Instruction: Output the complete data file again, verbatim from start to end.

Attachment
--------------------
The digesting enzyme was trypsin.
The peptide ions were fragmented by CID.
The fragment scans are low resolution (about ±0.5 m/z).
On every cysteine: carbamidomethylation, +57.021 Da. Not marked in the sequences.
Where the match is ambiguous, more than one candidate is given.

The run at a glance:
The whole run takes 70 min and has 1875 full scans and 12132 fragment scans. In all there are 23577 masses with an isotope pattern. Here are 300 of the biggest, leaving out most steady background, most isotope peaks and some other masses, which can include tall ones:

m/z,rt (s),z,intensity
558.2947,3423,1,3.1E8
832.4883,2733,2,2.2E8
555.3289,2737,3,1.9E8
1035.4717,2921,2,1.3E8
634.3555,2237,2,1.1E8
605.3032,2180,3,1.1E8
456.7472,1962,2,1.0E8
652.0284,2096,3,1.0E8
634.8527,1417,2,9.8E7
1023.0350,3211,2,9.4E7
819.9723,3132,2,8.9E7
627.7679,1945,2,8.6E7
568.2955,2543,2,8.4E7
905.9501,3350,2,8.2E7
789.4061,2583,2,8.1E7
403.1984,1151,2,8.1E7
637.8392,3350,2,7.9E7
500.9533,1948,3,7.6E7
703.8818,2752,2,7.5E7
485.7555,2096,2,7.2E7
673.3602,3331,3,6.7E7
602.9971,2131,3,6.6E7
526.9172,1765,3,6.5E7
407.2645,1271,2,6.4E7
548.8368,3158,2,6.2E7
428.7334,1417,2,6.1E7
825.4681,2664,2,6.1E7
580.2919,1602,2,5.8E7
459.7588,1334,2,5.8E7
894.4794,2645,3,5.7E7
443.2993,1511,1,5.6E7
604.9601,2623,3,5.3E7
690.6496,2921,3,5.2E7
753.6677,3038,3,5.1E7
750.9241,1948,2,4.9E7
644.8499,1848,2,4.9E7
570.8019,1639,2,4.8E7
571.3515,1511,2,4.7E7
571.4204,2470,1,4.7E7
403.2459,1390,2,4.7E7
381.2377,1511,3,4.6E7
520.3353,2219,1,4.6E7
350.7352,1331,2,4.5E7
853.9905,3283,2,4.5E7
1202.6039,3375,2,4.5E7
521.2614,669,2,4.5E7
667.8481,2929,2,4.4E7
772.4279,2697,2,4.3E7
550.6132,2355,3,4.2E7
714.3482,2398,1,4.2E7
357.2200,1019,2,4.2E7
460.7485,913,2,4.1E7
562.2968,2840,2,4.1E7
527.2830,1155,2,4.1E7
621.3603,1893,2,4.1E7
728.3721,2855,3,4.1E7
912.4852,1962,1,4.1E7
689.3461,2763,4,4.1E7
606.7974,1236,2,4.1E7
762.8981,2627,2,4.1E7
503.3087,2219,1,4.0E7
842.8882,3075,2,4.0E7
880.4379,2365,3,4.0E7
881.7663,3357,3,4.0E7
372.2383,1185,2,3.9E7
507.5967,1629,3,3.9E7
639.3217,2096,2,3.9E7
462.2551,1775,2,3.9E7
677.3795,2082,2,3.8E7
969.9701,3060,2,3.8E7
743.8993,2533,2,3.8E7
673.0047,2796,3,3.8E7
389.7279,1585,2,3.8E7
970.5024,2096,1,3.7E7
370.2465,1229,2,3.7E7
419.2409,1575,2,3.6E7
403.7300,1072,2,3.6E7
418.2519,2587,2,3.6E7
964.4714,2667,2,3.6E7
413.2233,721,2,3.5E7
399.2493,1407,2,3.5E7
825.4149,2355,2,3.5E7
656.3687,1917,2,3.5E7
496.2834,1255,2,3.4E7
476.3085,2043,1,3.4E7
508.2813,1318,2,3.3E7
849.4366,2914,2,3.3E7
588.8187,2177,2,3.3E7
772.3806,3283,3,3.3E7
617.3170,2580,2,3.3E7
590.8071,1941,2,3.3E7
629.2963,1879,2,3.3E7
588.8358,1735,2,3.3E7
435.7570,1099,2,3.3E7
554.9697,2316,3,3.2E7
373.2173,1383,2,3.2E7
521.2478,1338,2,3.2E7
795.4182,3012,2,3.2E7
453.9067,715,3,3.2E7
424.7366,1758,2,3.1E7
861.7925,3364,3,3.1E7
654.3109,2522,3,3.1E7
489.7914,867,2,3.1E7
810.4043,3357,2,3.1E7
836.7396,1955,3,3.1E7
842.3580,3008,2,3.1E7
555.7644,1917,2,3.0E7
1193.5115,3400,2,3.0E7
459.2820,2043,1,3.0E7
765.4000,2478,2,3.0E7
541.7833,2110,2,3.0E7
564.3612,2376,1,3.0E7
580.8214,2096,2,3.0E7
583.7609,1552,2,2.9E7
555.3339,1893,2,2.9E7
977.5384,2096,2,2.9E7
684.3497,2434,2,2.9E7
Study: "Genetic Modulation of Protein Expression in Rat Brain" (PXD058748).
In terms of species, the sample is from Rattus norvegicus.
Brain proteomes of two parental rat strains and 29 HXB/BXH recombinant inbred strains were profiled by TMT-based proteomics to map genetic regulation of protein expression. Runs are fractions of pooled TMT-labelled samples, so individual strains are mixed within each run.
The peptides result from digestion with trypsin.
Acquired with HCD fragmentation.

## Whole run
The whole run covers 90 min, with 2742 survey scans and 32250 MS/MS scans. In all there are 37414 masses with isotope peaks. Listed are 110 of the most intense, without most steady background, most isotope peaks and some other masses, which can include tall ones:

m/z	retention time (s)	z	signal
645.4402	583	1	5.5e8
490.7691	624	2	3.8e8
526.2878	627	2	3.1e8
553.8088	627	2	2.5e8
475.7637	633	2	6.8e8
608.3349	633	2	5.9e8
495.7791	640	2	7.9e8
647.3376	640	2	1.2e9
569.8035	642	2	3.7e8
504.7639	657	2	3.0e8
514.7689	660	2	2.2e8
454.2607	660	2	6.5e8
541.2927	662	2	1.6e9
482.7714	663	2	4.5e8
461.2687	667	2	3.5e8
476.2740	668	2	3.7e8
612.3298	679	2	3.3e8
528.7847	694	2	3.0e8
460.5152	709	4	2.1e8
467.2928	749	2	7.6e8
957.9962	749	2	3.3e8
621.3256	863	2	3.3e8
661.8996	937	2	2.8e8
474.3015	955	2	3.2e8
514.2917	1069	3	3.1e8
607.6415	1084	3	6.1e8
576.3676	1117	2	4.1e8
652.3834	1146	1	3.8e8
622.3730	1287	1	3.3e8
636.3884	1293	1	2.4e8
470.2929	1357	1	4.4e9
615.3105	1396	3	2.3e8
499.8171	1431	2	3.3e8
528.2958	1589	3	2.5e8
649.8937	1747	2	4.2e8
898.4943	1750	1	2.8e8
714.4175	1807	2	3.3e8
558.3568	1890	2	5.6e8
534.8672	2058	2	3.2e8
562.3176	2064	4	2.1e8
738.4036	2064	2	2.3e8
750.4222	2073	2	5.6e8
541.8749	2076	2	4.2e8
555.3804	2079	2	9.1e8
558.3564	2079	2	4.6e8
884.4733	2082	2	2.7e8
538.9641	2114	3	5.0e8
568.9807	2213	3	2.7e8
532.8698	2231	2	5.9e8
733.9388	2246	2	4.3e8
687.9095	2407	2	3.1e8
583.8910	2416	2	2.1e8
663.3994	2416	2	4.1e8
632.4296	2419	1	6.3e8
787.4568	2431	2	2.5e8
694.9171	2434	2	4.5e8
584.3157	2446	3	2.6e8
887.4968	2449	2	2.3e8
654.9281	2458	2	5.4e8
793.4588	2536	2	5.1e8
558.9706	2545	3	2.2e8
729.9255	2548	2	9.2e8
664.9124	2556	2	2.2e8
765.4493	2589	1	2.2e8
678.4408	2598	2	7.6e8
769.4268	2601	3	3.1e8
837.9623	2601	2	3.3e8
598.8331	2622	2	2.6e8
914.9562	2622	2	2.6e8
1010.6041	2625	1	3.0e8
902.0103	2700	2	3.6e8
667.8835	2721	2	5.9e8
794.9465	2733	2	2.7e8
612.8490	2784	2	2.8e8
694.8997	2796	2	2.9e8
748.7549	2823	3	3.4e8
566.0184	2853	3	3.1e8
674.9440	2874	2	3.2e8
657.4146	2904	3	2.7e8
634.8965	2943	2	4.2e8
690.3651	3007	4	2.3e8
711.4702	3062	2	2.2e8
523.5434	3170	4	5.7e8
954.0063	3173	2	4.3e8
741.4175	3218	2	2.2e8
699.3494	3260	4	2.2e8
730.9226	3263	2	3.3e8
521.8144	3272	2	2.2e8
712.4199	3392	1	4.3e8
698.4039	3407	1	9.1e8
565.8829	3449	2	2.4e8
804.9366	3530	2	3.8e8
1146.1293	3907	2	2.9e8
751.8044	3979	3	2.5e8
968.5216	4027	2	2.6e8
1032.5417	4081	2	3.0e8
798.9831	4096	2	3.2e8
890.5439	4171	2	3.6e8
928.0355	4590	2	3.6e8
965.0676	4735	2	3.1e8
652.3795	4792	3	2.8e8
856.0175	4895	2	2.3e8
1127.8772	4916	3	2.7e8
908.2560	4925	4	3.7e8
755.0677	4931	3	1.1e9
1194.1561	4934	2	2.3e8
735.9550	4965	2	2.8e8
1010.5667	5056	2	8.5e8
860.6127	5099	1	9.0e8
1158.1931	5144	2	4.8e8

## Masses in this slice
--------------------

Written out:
The digesting enzyme was trypsin.
The peptide ions were fragmented by CID.
The fragment scans are low resolution (about ±0.5 m/z).
On every cysteine: carbamidomethylation, +57.021 Da. Not marked in the sequences.
Where the match is ambiguous, more than one candidate is given.

The run at a glance:
The whole run takes 70 min and has 1875 full scans and 12132 fragment scans. In all there are 23577 masses with an isotope pattern. Here are 300 of the biggest, leaving out most steady background, most isotope peaks and some other masses, which can include tall ones:

m/z,rt (s),z,intensity
558.2947,3423,1,3.1E8
832.4883,2733,2,2.2E8
555.3289,2737,3,1.9E8
1035.4717,2921,2,1.3E8
634.3555,2237,2,1.1E8
605.3032,2180,3,1.1E8
456.7472,1962,2,1.0E8
652.0284,2096,3,1.0E8
634.8527,1417,2,9.8E7
1023.0350,3211,2,9.4E7
819.9723,3132,2,8.9E7
627.7679,1945,2,8.6E7
568.2955,2543,2,8.4E7
905.9501,3350,2,8.2E7
789.4061,2583,2,8.1E7
403.1984,1151,2,8.1E7
637.8392,3350,2,7.9E7
500.9533,1948,3,7.6E7
703.8818,2752,2,7.5E7
485.7555,2096,2,7.2E7
673.3602,3331,3,6.7E7
602.9971,2131,3,6.6E7
526.9172,1765,3,6.5E7
407.2645,1271,2,6.4E7
548.8368,3158,2,6.2E7
428.7334,1417,2,6.1E7
825.4681,2664,2,6.1E7
580.2919,1602,2,5.8E7
459.7588,1334,2,5.8E7
894.4794,2645,3,5.7E7
443.2993,1511,1,5.6E7
604.9601,2623,3,5.3E7
690.6496,2921,3,5.2E7
753.6677,3038,3,5.1E7
750.9241,1948,2,4.9E7
644.8499,1848,2,4.9E7
570.8019,1639,2,4.8E7
571.3515,1511,2,4.7E7
571.4204,2470,1,4.7E7
403.2459,1390,2,4.7E7
381.2377,1511,3,4.6E7
520.3353,2219,1,4.6E7
350.7352,1331,2,4.5E7
853.9905,3283,2,4.5E7
1202.6039,3375,2,4.5E7
521.2614,669,2,4.5E7
667.8481,2929,2,4.4E7
772.4279,2697,2,4.3E7
550.6132,2355,3,4.2E7
714.3482,2398,1,4.2E7
357.2200,1019,2,4.2E7
460.7485,913,2,4.1E7
562.2968,2840,2,4.1E7
527.2830,1155,2,4.1E7
621.3603,1893,2,4.1E7
728.3721,2855,3,4.1E7
912.4852,1962,1,4.1E7
689.3461,2763,4,4.1E7
606.7974,1236,2,4.1E7
762.8981,2627,2,4.1E7
503.3087,2219,1,4.0E7
842.8882,3075,2,4.0E7
880.4379,2365,3,4.0E7
881.7663,3357,3,4.0E7
372.2383,1185,2,3.9E7
507.5967,1629,3,3.9E7
639.3217,2096,2,3.9E7
462.2551,1775,2,3.9E7
677.3795,2082,2,3.8E7
969.9701,3060,2,3.8E7
743.8993,2533,2,3.8E7
673.0047,2796,3,3.8E7
389.7279,1585,2,3.8E7
970.5024,2096,1,3.7E7
370.2465,1229,2,3.7E7
419.2409,1575,2,3.6E7
403.7300,1072,2,3.6E7
418.2519,2587,2,3.6E7
964.4714,2667,2,3.6E7
413.2233,721,2,3.5E7
399.2493,1407,2,3.5E7
825.4149,2355,2,3.5E7
656.3687,1917,2,3.5E7
496.2834,1255,2,3.4E7
476.3085,2043,1,3.4E7
508.2813,1318,2,3.3E7
849.4366,2914,2,3.3E7
588.8187,2177,2,3.3E7
772.3806,3283,3,3.3E7
617.3170,2580,2,3.3E7
590.8071,1941,2,3.3E7
629.2963,1879,2,3.3E7
588.8358,1735,2,3.3E7
435.7570,1099,2,3.3E7
554.9697,2316,3,3.2E7
373.2173,1383,2,3.2E7
521.2478,1338,2,3.2E7
795.4182,3012,2,3.2E7
453.9067,715,3,3.2E7
424.7366,1758,2,3.1E7
861.7925,3364,3,3.1E7
654.3109,2522,3,3.1E7
489.7914,867,2,3.1E7
810.4043,3357,2,3.1E7
836.7396,1955,3,3.1E7
842.3580,3008,2,3.1E7
555.7644,1917,2,3.0E7
1193.5115,3400,2,3.0E7
459.2820,2043,1,3.0E7
765.4000,2478,2,3.0E7
541.7833,2110,2,3.0E7
564.3612,2376,1,3.0E7
580.8214,2096,2,3.0E7
583.7609,1552,2,2.9E7
555.3339,1893,2,2.9E7
977.5384,2096,2,2.9E7
684.3497,2434,2,2.9E7
Study: "Genetic Modulation of Protein Expression in Rat Brain" (PXD058748).
In terms of species, the sample is from Rattus norvegicus.
Brain proteomes of two parental rat strains and 29 HXB/BXH recombinant inbred strains were profiled by TMT-based proteomics to map genetic regulation of protein expression. Runs are fractions of pooled TMT-labelled samples, so individual strains are mixed within each run.
The peptides result from digestion with trypsin.
Acquired with HCD fragmentation.

## Whole run
The whole run covers 90 min, with 2742 survey scans and 32250 MS/MS scans. In all there are 37414 masses with isotope peaks. Listed are 110 of the most intense, without most steady background, most isotope peaks and some other masses, which can include tall ones:

m/z	retention time (s)	z	signal
645.4402	583	1	5.5e8
490.7691	624	2	3.8e8
526.2878	627	2	3.1e8
553.8088	627	2	2.5e8
475.7637	633	2	6.8e8
608.3349	633	2	5.9e8
495.7791	640	2	7.9e8
647.3376	640	2	1.2e9
569.8035	642	2	3.7e8
504.7639	657	2	3.0e8
514.7689	660	2	2.2e8
454.2607	660	2	6.5e8
541.2927	662	2	1.6e9
482.7714	663	2	4.5e8
461.2687	667	2	3.5e8
476.2740	668	2	3.7e8
612.3298	679	2	3.3e8
528.7847	694	2	3.0e8
460.5152	709	4	2.1e8
467.2928	749	2	7.6e8
957.9962	749	2	3.3e8
621.3256	863	2	3.3e8
661.8996	937	2	2.8e8
474.3015	955	2	3.2e8
514.2917	1069	3	3.1e8
607.6415	1084	3	6.1e8
576.3676	1117	2	4.1e8
652.3834	1146	1	3.8e8
622.3730	1287	1	3.3e8
636.3884	1293	1	2.4e8
470.2929	1357	1	4.4e9
615.3105	1396	3	2.3e8
499.8171	1431	2	3.3e8
528.2958	1589	3	2.5e8
649.8937	1747	2	4.2e8
898.4943	1750	1	2.8e8
714.4175	1807	2	3.3e8
558.3568	1890	2	5.6e8
534.8672	2058	2	3.2e8
562.3176	2064	4	2.1e8
738.4036	2064	2	2.3e8
750.4222	2073	2	5.6e8
541.8749	2076	2	4.2e8
555.3804	2079	2	9.1e8
558.3564	2079	2	4.6e8
884.4733	2082	2	2.7e8
538.9641	2114	3	5.0e8
568.9807	2213	3	2.7e8
532.8698	2231	2	5.9e8
733.9388	2246	2	4.3e8
687.9095	2407	2	3.1e8
583.8910	2416	2	2.1e8
663.3994	2416	2	4.1e8
632.4296	2419	1	6.3e8
787.4568	2431	2	2.5e8
694.9171	2434	2	4.5e8
584.3157	2446	3	2.6e8
887.4968	2449	2	2.3e8
654.9281	2458	2	5.4e8
793.4588	2536	2	5.1e8
558.9706	2545	3	2.2e8
729.9255	2548	2	9.2e8
664.9124	2556	2	2.2e8
765.4493	2589	1	2.2e8
678.4408	2598	2	7.6e8
769.4268	2601	3	3.1e8
837.9623	2601	2	3.3e8
598.8331	2622	2	2.6e8
914.9562	2622	2	2.6e8
1010.6041	2625	1	3.0e8
902.0103	2700	2	3.6e8
667.8835	2721	2	5.9e8
794.9465	2733	2	2.7e8
612.8490	2784	2	2.8e8
694.8997	2796	2	2.9e8
748.7549	2823	3	3.4e8
566.0184	2853	3	3.1e8
674.9440	2874	2	3.2e8
657.4146	2904	3	2.7e8
634.8965	2943	2	4.2e8
690.3651	3007	4	2.3e8
711.4702	3062	2	2.2e8
523.5434	3170	4	5.7e8
954.0063	3173	2	4.3e8
741.4175	3218	2	2.2e8
699.3494	3260	4	2.2e8
730.9226	3263	2	3.3e8
521.8144	3272	2	2.2e8
712.4199	3392	1	4.3e8
698.4039	3407	1	9.1e8
565.8829	3449	2	2.4e8
804.9366	3530	2	3.8e8
1146.1293	3907	2	2.9e8
751.8044	3979	3	2.5e8
968.5216	4027	2	2.6e8
1032.5417	4081	2	3.0e8
798.9831	4096	2	3.2e8
890.5439	4171	2	3.6e8
928.0355	4590	2	3.6e8
965.0676	4735	2	3.1e8
652.3795	4792	3	2.8e8
856.0175	4895	2	2.3e8
1127.8772	4916	3	2.7e8
908.2560	4925	4	3.7e8
755.0677	4931	3	1.1e9
1194.1561	4934	2	2.3e8
735.9550	4965	2	2.8e8
1010.5667	5056	2	8.5e8
860.6127	5099	1	9.0e8
1158.1931	5144	2	4.8e8

## Masses in this slice